In Greek Mythology there were nine goddesses who were considered to be the source of inspiration for arts, science, and stuff like that.
Nowadays the term kind of describes a person who inspires an artist. Kind of.
We artists find inspiration in the most unlikely of places (or situations.) It’s not just other works of art that inspire us to create art, but also places, events, people.
But I’ve always considered a muse to be more than all that.
“The blank page is yours. Cast aside worries over art and criticism. Imagine a land without rules. Imagine that nobody has ever told you that you cannot or should not do this thing. Those people were wrong.” — Chuck Wendig
You know what’s the one thing I find to be equally fascinating and terrifying?
A blank page.
It’s the most terrifying thing… because that page doesn’t care who you are or what you wrote before sitting down at the desk, doesn’t care how many people are waiting to read your words… it just stays empty until you write something. Continue reading
“John Wayne was no actor.”
Yes, that’s what she said! While working a crossword puzzle, my wife had asked me about Academy Award winners from the ‘60s, and I’d suggested the Duke. My response was met with the above inflammatory statement. (John Wayne wasn’t the answer to the puzzle, but in fact, he did win an Oscar in 1969 for True Grit.)
But my wife’s comment got me to thinking. No doubt a lot of people would agree with her. After all, John Wayne pretty much played the same role in all of his movies. When he portrayed Genghis Khan in The Conqueror, he was quoted in a press release that he’d decided to play the title character “as a gunfighter.” Continue reading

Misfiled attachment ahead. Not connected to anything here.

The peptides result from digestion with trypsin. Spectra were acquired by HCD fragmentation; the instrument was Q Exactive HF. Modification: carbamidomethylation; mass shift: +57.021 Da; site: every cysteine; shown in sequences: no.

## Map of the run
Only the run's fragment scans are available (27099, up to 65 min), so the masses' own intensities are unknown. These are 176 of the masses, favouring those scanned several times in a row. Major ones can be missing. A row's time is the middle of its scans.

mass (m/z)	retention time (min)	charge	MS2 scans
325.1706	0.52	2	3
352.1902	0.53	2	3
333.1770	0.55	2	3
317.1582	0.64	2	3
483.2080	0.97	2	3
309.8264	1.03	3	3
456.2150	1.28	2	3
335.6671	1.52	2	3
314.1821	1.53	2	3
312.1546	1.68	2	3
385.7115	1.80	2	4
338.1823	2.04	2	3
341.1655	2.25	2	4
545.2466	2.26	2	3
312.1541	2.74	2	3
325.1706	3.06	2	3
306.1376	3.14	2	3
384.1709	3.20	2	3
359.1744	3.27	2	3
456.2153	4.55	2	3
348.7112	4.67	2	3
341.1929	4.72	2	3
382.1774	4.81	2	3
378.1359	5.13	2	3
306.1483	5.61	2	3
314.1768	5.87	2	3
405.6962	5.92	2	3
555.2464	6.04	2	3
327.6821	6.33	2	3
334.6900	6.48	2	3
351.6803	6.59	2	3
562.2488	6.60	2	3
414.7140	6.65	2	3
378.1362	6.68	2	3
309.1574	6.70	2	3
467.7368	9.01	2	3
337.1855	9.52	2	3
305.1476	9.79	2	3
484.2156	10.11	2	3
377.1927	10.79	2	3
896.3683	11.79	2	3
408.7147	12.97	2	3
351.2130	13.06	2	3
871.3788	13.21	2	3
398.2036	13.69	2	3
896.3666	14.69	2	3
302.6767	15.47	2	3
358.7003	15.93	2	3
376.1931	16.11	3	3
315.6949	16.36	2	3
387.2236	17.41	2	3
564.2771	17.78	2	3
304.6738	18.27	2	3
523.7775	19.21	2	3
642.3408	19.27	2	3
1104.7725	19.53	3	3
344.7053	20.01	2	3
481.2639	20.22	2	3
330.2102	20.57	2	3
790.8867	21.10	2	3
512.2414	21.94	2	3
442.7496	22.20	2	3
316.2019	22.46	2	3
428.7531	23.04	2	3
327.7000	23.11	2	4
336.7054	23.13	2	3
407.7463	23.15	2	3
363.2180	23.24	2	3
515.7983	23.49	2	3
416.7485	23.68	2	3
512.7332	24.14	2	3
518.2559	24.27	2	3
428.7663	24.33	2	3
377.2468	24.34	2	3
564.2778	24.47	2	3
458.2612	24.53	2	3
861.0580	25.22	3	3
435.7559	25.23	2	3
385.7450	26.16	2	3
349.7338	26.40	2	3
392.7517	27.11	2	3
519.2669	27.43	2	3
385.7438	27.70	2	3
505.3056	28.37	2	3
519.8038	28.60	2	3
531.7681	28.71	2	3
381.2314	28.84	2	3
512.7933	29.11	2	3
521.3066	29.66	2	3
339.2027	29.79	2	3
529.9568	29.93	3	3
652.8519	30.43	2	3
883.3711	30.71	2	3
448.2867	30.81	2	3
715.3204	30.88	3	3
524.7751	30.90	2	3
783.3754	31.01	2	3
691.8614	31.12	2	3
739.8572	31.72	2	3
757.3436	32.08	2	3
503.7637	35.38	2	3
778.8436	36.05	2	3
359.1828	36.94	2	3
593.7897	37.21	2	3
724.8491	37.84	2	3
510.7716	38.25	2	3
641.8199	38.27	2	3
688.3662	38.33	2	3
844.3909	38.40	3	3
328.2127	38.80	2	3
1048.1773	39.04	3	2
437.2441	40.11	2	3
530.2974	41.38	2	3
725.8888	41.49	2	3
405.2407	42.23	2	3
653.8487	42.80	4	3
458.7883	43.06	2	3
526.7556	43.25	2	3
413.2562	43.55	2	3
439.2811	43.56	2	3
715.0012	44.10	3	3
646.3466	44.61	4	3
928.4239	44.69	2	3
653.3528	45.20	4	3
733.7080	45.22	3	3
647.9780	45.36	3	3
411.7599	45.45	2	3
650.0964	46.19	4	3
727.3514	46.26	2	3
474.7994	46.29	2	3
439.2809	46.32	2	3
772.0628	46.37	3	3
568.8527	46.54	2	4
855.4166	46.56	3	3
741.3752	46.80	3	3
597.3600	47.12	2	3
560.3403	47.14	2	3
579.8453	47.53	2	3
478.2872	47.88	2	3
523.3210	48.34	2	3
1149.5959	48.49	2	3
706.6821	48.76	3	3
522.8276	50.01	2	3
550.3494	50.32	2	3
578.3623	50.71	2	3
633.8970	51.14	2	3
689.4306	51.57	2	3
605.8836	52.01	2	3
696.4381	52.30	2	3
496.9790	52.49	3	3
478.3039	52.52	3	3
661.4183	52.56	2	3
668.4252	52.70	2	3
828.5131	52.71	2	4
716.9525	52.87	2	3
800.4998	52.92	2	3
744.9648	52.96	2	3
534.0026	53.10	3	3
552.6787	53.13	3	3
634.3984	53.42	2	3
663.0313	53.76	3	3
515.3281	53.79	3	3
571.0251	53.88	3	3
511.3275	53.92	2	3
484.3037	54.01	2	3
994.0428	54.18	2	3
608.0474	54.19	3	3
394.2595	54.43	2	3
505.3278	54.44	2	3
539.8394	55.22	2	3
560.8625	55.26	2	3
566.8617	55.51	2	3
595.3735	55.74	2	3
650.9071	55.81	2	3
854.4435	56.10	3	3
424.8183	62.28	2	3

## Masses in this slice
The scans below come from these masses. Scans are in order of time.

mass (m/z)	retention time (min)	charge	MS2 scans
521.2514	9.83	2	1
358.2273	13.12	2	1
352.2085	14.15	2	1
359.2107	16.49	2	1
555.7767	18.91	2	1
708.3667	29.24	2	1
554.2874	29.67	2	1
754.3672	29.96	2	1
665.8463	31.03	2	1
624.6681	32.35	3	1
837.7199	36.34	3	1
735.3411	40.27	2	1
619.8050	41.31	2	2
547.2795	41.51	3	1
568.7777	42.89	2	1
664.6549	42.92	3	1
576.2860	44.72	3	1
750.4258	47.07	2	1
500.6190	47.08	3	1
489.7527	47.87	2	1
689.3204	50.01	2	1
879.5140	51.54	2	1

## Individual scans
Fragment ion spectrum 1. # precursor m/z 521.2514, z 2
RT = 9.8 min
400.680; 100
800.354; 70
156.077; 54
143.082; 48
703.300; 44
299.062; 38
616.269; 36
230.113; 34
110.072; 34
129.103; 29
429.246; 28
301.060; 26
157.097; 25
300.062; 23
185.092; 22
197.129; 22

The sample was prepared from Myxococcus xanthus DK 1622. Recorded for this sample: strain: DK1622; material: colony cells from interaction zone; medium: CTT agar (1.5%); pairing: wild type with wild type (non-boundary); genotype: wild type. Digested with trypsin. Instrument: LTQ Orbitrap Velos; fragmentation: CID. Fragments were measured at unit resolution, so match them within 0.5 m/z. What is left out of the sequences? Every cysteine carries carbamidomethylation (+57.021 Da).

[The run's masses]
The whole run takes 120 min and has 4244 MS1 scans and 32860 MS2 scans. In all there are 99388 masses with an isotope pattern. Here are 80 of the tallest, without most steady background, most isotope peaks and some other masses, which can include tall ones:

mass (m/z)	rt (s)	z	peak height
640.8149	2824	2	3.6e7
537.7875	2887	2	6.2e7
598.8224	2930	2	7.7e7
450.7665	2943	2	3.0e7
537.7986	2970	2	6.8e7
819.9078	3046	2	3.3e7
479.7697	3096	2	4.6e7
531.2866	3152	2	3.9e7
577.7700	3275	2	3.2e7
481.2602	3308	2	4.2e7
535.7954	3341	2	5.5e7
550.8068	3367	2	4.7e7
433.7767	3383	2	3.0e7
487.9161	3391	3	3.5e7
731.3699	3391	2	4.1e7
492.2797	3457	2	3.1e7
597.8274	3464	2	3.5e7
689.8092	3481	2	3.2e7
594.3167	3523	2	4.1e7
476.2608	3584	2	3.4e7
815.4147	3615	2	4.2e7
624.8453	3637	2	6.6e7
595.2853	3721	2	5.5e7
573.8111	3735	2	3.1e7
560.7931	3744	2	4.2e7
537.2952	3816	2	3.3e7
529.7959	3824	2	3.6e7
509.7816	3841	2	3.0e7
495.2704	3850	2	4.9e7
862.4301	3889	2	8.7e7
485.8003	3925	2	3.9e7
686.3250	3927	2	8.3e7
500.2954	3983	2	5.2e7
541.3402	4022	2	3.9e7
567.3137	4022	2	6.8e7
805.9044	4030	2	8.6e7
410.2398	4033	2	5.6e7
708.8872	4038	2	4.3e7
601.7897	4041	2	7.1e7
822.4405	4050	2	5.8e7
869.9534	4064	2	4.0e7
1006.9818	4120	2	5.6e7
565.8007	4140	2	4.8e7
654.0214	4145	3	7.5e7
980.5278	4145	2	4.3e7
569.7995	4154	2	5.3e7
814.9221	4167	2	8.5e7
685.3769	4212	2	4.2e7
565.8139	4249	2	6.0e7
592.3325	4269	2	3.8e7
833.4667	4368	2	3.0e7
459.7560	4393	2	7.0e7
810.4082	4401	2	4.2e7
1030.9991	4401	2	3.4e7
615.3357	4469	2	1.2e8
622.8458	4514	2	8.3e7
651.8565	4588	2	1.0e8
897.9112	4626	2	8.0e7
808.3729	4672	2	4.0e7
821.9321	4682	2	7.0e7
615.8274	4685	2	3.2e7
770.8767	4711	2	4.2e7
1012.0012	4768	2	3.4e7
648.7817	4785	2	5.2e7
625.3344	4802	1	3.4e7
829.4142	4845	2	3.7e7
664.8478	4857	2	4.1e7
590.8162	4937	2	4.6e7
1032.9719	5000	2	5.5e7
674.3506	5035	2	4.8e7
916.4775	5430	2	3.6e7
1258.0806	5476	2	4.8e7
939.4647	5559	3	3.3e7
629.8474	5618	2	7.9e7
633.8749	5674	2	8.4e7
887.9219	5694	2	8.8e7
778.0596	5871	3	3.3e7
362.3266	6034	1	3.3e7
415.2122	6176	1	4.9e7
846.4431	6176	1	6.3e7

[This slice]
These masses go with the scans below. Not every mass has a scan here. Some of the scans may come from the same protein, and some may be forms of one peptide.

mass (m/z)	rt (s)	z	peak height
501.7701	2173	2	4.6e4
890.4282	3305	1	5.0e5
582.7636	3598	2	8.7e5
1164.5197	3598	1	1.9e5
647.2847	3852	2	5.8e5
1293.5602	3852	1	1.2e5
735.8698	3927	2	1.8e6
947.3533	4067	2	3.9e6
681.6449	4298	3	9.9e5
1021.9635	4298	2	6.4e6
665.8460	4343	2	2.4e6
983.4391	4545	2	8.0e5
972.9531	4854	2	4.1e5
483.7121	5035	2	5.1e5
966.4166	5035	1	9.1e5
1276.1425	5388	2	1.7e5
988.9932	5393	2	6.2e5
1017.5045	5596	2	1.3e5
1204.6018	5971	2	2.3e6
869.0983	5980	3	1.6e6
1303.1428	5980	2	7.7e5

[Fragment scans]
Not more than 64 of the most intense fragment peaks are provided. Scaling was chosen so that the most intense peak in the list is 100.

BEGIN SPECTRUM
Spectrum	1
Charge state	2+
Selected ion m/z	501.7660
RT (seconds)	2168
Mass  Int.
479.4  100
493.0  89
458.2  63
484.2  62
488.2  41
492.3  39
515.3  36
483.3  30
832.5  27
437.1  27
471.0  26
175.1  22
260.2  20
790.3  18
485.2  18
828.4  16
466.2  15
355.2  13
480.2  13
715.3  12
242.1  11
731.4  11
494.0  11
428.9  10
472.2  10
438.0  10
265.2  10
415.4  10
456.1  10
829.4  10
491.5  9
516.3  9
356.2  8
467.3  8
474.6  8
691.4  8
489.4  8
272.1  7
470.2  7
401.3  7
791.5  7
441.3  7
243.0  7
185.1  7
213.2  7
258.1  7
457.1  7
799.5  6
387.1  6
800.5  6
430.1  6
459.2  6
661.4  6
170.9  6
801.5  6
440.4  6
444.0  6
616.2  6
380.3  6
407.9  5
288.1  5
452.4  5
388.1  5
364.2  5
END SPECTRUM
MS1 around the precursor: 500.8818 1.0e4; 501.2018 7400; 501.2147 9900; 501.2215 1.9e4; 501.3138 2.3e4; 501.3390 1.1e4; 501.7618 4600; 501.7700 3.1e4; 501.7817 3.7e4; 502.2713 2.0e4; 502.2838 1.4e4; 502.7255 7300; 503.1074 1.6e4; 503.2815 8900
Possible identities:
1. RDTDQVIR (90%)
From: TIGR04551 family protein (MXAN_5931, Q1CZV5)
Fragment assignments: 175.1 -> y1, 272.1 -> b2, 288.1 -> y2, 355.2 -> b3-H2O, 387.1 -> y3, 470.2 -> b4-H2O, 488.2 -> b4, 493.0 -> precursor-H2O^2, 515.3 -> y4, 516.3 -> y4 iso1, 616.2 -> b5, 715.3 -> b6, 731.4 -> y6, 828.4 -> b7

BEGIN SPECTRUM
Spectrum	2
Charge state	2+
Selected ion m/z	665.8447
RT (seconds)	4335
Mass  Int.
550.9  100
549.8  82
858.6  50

It is understandable that a writer’s vision for his book oftentimes includes how the cover should look like. Jack Kerouac drew the cover for his On the Road.
That being said, even though book covers have changed in terms of artwork and style a lot in the last couple of decades, taking a look at the first edition covers is a great way to gain a bit more insight into what the books meant and what the vision was all about. Continue reading
The writers know it all too well. How a blank page is the ultimate definition of them being a failure.
In writing, in life, in love, it is all the same: you miss 100% of the chances you don’t take.
That being said, not taking chances, not assuming risks, not trying to succeed for fear of failure, ends up being the biggest disappointment, the heartbreaking regret of “could have.”
Just do it.
Don’t think yourself out of an idea. Go for it. If you fail, it’s going to hurt, indeed, but after a while you’ll realize that you actually learned something out of it. But not trying at all, that’s going to break your heart every single time you remember your failure to act.